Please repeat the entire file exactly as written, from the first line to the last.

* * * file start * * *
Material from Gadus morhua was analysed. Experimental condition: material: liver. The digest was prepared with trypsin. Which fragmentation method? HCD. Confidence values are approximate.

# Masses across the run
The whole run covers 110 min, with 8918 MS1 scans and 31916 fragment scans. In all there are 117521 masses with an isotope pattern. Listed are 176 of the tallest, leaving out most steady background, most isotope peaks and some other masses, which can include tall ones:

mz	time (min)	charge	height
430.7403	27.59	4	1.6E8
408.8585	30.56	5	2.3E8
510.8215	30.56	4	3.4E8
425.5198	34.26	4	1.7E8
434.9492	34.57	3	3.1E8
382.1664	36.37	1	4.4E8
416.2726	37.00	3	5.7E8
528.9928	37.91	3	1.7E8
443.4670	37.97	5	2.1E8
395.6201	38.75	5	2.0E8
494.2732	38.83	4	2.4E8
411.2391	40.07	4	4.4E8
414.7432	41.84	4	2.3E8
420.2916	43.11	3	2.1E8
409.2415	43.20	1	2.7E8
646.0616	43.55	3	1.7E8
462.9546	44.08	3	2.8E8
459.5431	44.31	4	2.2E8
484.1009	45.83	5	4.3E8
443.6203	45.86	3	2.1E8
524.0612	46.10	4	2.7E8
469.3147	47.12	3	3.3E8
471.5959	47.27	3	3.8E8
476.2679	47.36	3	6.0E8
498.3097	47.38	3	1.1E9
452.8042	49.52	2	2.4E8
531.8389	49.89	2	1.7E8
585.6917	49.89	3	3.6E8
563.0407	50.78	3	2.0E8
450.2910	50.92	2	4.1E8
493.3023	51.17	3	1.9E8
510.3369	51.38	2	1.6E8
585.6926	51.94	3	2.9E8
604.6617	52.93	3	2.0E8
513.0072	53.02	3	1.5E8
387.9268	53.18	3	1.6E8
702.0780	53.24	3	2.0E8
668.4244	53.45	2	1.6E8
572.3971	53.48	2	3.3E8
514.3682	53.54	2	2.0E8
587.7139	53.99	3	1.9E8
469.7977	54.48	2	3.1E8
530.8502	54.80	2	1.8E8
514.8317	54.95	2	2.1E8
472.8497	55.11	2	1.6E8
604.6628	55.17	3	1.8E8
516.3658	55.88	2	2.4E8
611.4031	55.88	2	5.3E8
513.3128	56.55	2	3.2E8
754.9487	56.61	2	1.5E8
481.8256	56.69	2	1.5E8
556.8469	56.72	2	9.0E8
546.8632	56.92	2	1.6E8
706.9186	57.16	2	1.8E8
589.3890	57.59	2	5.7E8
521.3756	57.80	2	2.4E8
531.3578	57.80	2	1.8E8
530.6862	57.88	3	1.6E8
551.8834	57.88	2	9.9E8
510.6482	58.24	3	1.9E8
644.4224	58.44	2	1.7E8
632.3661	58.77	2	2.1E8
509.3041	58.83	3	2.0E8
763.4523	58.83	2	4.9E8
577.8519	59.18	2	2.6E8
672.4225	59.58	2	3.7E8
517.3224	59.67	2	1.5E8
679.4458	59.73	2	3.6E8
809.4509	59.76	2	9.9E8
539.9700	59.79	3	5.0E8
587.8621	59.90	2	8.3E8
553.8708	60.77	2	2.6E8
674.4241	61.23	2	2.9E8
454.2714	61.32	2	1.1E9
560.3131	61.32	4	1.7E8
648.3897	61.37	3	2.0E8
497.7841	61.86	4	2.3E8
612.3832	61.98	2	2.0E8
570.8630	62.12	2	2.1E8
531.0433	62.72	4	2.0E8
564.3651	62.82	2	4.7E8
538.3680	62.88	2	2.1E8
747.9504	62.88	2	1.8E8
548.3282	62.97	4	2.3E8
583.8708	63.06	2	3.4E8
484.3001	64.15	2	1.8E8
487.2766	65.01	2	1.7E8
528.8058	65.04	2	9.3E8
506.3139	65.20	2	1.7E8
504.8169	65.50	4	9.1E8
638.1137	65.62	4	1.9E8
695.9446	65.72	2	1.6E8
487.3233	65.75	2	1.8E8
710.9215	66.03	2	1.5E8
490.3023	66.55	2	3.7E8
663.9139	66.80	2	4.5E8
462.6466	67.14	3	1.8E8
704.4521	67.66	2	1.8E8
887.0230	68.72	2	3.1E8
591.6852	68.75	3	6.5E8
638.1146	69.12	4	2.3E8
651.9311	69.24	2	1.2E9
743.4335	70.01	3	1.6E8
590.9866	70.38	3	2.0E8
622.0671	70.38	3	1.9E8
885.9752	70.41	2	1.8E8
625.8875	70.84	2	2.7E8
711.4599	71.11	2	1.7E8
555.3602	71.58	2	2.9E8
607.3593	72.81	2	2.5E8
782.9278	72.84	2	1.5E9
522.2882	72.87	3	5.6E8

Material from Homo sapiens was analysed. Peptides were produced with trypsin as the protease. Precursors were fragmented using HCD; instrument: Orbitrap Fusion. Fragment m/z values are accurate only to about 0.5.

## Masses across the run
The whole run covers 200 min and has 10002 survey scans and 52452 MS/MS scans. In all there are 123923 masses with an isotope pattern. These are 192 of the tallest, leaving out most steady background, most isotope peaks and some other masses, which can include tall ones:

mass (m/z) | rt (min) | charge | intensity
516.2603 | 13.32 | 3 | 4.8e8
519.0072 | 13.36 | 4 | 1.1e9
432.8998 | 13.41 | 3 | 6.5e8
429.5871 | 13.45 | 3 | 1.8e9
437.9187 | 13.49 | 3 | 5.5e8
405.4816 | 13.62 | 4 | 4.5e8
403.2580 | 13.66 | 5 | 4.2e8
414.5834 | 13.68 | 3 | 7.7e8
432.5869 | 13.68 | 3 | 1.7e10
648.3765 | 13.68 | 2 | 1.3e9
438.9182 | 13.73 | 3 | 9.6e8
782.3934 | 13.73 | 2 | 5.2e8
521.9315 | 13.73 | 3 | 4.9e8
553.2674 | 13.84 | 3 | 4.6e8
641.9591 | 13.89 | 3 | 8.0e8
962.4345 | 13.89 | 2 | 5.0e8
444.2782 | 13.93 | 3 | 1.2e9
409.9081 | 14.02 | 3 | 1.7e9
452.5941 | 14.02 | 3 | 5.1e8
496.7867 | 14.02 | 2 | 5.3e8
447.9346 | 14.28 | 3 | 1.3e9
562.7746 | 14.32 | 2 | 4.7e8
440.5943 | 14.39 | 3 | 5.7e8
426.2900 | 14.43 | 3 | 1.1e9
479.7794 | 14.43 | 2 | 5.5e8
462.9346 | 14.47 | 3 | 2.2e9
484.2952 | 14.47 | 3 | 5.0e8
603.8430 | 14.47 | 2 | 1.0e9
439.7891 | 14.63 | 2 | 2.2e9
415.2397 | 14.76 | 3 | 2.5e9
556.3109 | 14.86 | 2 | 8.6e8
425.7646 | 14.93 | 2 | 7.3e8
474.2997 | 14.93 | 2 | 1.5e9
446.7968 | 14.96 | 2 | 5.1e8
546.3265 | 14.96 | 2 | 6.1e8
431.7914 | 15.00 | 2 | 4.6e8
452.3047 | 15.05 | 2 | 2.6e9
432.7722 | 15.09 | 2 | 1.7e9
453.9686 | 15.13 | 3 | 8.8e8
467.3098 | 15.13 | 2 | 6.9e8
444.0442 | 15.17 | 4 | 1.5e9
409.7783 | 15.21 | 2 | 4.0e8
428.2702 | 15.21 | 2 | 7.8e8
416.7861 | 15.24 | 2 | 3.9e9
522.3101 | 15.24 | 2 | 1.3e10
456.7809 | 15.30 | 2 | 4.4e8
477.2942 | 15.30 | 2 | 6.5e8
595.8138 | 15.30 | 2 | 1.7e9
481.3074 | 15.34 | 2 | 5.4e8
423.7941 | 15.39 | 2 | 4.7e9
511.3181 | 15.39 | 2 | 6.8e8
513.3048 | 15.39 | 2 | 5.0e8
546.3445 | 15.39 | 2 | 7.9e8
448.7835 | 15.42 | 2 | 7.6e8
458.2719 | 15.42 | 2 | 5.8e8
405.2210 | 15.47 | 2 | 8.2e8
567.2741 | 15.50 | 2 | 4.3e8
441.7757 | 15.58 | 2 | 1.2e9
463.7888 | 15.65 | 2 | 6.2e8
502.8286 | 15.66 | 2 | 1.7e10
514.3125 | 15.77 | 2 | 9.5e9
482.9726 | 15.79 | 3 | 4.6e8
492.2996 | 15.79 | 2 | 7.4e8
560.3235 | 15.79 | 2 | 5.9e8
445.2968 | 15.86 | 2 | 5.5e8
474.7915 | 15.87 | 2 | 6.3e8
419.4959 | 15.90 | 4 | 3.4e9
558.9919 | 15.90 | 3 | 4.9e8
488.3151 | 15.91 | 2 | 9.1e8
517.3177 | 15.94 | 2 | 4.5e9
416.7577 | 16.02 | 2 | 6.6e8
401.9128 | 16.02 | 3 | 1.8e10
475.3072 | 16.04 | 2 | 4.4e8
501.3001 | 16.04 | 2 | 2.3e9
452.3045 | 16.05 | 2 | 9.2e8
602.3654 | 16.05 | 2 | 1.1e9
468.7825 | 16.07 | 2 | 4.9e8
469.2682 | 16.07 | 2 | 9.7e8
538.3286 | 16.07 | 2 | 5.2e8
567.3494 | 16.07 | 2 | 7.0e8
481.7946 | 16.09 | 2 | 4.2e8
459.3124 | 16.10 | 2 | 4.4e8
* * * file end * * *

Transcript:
Material from Gadus morhua was analysed. Experimental condition: material: liver. The digest was prepared with trypsin. Which fragmentation method? HCD. Confidence values are approximate.

# Masses across the run
The whole run covers 110 min, with 8918 MS1 scans and 31916 fragment scans. In all there are 117521 masses with an isotope pattern. Listed are 176 of the tallest, leaving out most steady background, most isotope peaks and some other masses, which can include tall ones:

mz	time (min)	charge	height
430.7403	27.59	4	1.6E8
408.8585	30.56	5	2.3E8
510.8215	30.56	4	3.4E8
425.5198	34.26	4	1.7E8
434.9492	34.57	3	3.1E8
382.1664	36.37	1	4.4E8
416.2726	37.00	3	5.7E8
528.9928	37.91	3	1.7E8
443.4670	37.97	5	2.1E8
395.6201	38.75	5	2.0E8
494.2732	38.83	4	2.4E8
411.2391	40.07	4	4.4E8
414.7432	41.84	4	2.3E8
420.2916	43.11	3	2.1E8
409.2415	43.20	1	2.7E8
646.0616	43.55	3	1.7E8
462.9546	44.08	3	2.8E8
459.5431	44.31	4	2.2E8
484.1009	45.83	5	4.3E8
443.6203	45.86	3	2.1E8
524.0612	46.10	4	2.7E8
469.3147	47.12	3	3.3E8
471.5959	47.27	3	3.8E8
476.2679	47.36	3	6.0E8
498.3097	47.38	3	1.1E9
452.8042	49.52	2	2.4E8
531.8389	49.89	2	1.7E8
585.6917	49.89	3	3.6E8
563.0407	50.78	3	2.0E8
450.2910	50.92	2	4.1E8
493.3023	51.17	3	1.9E8
510.3369	51.38	2	1.6E8
585.6926	51.94	3	2.9E8
604.6617	52.93	3	2.0E8
513.0072	53.02	3	1.5E8
387.9268	53.18	3	1.6E8
702.0780	53.24	3	2.0E8
668.4244	53.45	2	1.6E8
572.3971	53.48	2	3.3E8
514.3682	53.54	2	2.0E8
587.7139	53.99	3	1.9E8
469.7977	54.48	2	3.1E8
530.8502	54.80	2	1.8E8
514.8317	54.95	2	2.1E8
472.8497	55.11	2	1.6E8
604.6628	55.17	3	1.8E8
516.3658	55.88	2	2.4E8
611.4031	55.88	2	5.3E8
513.3128	56.55	2	3.2E8
754.9487	56.61	2	1.5E8
481.8256	56.69	2	1.5E8
556.8469	56.72	2	9.0E8
546.8632	56.92	2	1.6E8
706.9186	57.16	2	1.8E8
589.3890	57.59	2	5.7E8
521.3756	57.80	2	2.4E8
531.3578	57.80	2	1.8E8
530.6862	57.88	3	1.6E8
551.8834	57.88	2	9.9E8
510.6482	58.24	3	1.9E8
644.4224	58.44	2	1.7E8
632.3661	58.77	2	2.1E8
509.3041	58.83	3	2.0E8
763.4523	58.83	2	4.9E8
577.8519	59.18	2	2.6E8
672.4225	59.58	2	3.7E8
517.3224	59.67	2	1.5E8
679.4458	59.73	2	3.6E8
809.4509	59.76	2	9.9E8
539.9700	59.79	3	5.0E8
587.8621	59.90	2	8.3E8
553.8708	60.77	2	2.6E8
674.4241	61.23	2	2.9E8
454.2714	61.32	2	1.1E9
560.3131	61.32	4	1.7E8
648.3897	61.37	3	2.0E8
497.7841	61.86	4	2.3E8
612.3832	61.98	2	2.0E8
570.8630	62.12	2	2.1E8
531.0433	62.72	4	2.0E8
564.3651	62.82	2	4.7E8
538.3680	62.88	2	2.1E8
747.9504	62.88	2	1.8E8
548.3282	62.97	4	2.3E8
583.8708	63.06	2	3.4E8
484.3001	64.15	2	1.8E8
487.2766	65.01	2	1.7E8
528.8058	65.04	2	9.3E8
506.3139	65.20	2	1.7E8
504.8169	65.50	4	9.1E8
638.1137	65.62	4	1.9E8
695.9446	65.72	2	1.6E8
487.3233	65.75	2	1.8E8
710.9215	66.03	2	1.5E8
490.3023	66.55	2	3.7E8
663.9139	66.80	2	4.5E8
462.6466	67.14	3	1.8E8
704.4521	67.66	2	1.8E8
887.0230	68.72	2	3.1E8
591.6852	68.75	3	6.5E8
638.1146	69.12	4	2.3E8
651.9311	69.24	2	1.2E9
743.4335	70.01	3	1.6E8
590.9866	70.38	3	2.0E8
622.0671	70.38	3	1.9E8
885.9752	70.41	2	1.8E8
625.8875	70.84	2	2.7E8
711.4599	71.11	2	1.7E8
555.3602	71.58	2	2.9E8
607.3593	72.81	2	2.5E8
782.9278	72.84	2	1.5E9
522.2882	72.87	3	5.6E8

Material from Homo sapiens was analysed. Peptides were produced with trypsin as the protease. Precursors were fragmented using HCD; instrument: Orbitrap Fusion. Fragment m/z values are accurate only to about 0.5.

## Masses across the run
The whole run covers 200 min and has 10002 survey scans and 52452 MS/MS scans. In all there are 123923 masses with an isotope pattern. These are 192 of the tallest, leaving out most steady background, most isotope peaks and some other masses, which can include tall ones:

mass (m/z) | rt (min) | charge | intensity
516.2603 | 13.32 | 3 | 4.8e8
519.0072 | 13.36 | 4 | 1.1e9
432.8998 | 13.41 | 3 | 6.5e8
429.5871 | 13.45 | 3 | 1.8e9
437.9187 | 13.49 | 3 | 5.5e8
405.4816 | 13.62 | 4 | 4.5e8
403.2580 | 13.66 | 5 | 4.2e8
414.5834 | 13.68 | 3 | 7.7e8
432.5869 | 13.68 | 3 | 1.7e10
648.3765 | 13.68 | 2 | 1.3e9
438.9182 | 13.73 | 3 | 9.6e8
782.3934 | 13.73 | 2 | 5.2e8
521.9315 | 13.73 | 3 | 4.9e8
553.2674 | 13.84 | 3 | 4.6e8
641.9591 | 13.89 | 3 | 8.0e8
962.4345 | 13.89 | 2 | 5.0e8
444.2782 | 13.93 | 3 | 1.2e9
409.9081 | 14.02 | 3 | 1.7e9
452.5941 | 14.02 | 3 | 5.1e8
496.7867 | 14.02 | 2 | 5.3e8
447.9346 | 14.28 | 3 | 1.3e9
562.7746 | 14.32 | 2 | 4.7e8
440.5943 | 14.39 | 3 | 5.7e8
426.2900 | 14.43 | 3 | 1.1e9
479.7794 | 14.43 | 2 | 5.5e8
462.9346 | 14.47 | 3 | 2.2e9
484.2952 | 14.47 | 3 | 5.0e8
603.8430 | 14.47 | 2 | 1.0e9
439.7891 | 14.63 | 2 | 2.2e9
415.2397 | 14.76 | 3 | 2.5e9
556.3109 | 14.86 | 2 | 8.6e8
425.7646 | 14.93 | 2 | 7.3e8
474.2997 | 14.93 | 2 | 1.5e9
446.7968 | 14.96 | 2 | 5.1e8
546.3265 | 14.96 | 2 | 6.1e8
431.7914 | 15.00 | 2 | 4.6e8
452.3047 | 15.05 | 2 | 2.6e9
432.7722 | 15.09 | 2 | 1.7e9
453.9686 | 15.13 | 3 | 8.8e8
467.3098 | 15.13 | 2 | 6.9e8
444.0442 | 15.17 | 4 | 1.5e9
409.7783 | 15.21 | 2 | 4.0e8
428.2702 | 15.21 | 2 | 7.8e8
416.7861 | 15.24 | 2 | 3.9e9
522.3101 | 15.24 | 2 | 1.3e10
456.7809 | 15.30 | 2 | 4.4e8
477.2942 | 15.30 | 2 | 6.5e8
595.8138 | 15.30 | 2 | 1.7e9
481.3074 | 15.34 | 2 | 5.4e8
423.7941 | 15.39 | 2 | 4.7e9
511.3181 | 15.39 | 2 | 6.8e8
513.3048 | 15.39 | 2 | 5.0e8
546.3445 | 15.39 | 2 | 7.9e8
448.7835 | 15.42 | 2 | 7.6e8
458.2719 | 15.42 | 2 | 5.8e8
405.2210 | 15.47 | 2 | 8.2e8
567.2741 | 15.50 | 2 | 4.3e8
441.7757 | 15.58 | 2 | 1.2e9
463.7888 | 15.65 | 2 | 6.2e8
502.8286 | 15.66 | 2 | 1.7e10
514.3125 | 15.77 | 2 | 9.5e9
482.9726 | 15.79 | 3 | 4.6e8
492.2996 | 15.79 | 2 | 7.4e8
560.3235 | 15.79 | 2 | 5.9e8
445.2968 | 15.86 | 2 | 5.5e8
474.7915 | 15.87 | 2 | 6.3e8
419.4959 | 15.90 | 4 | 3.4e9
558.9919 | 15.90 | 3 | 4.9e8
488.3151 | 15.91 | 2 | 9.1e8
517.3177 | 15.94 | 2 | 4.5e9
416.7577 | 16.02 | 2 | 6.6e8
401.9128 | 16.02 | 3 | 1.8e10
475.3072 | 16.04 | 2 | 4.4e8
501.3001 | 16.04 | 2 | 2.3e9
452.3045 | 16.05 | 2 | 9.2e8
602.3654 | 16.05 | 2 | 1.1e9
468.7825 | 16.07 | 2 | 4.9e8
469.2682 | 16.07 | 2 | 9.7e8
538.3286 | 16.07 | 2 | 5.2e8
567.3494 | 16.07 | 2 | 7.0e8
481.7946 | 16.09 | 2 | 4.2e8
459.3124 | 16.10 | 2 | 4.4e8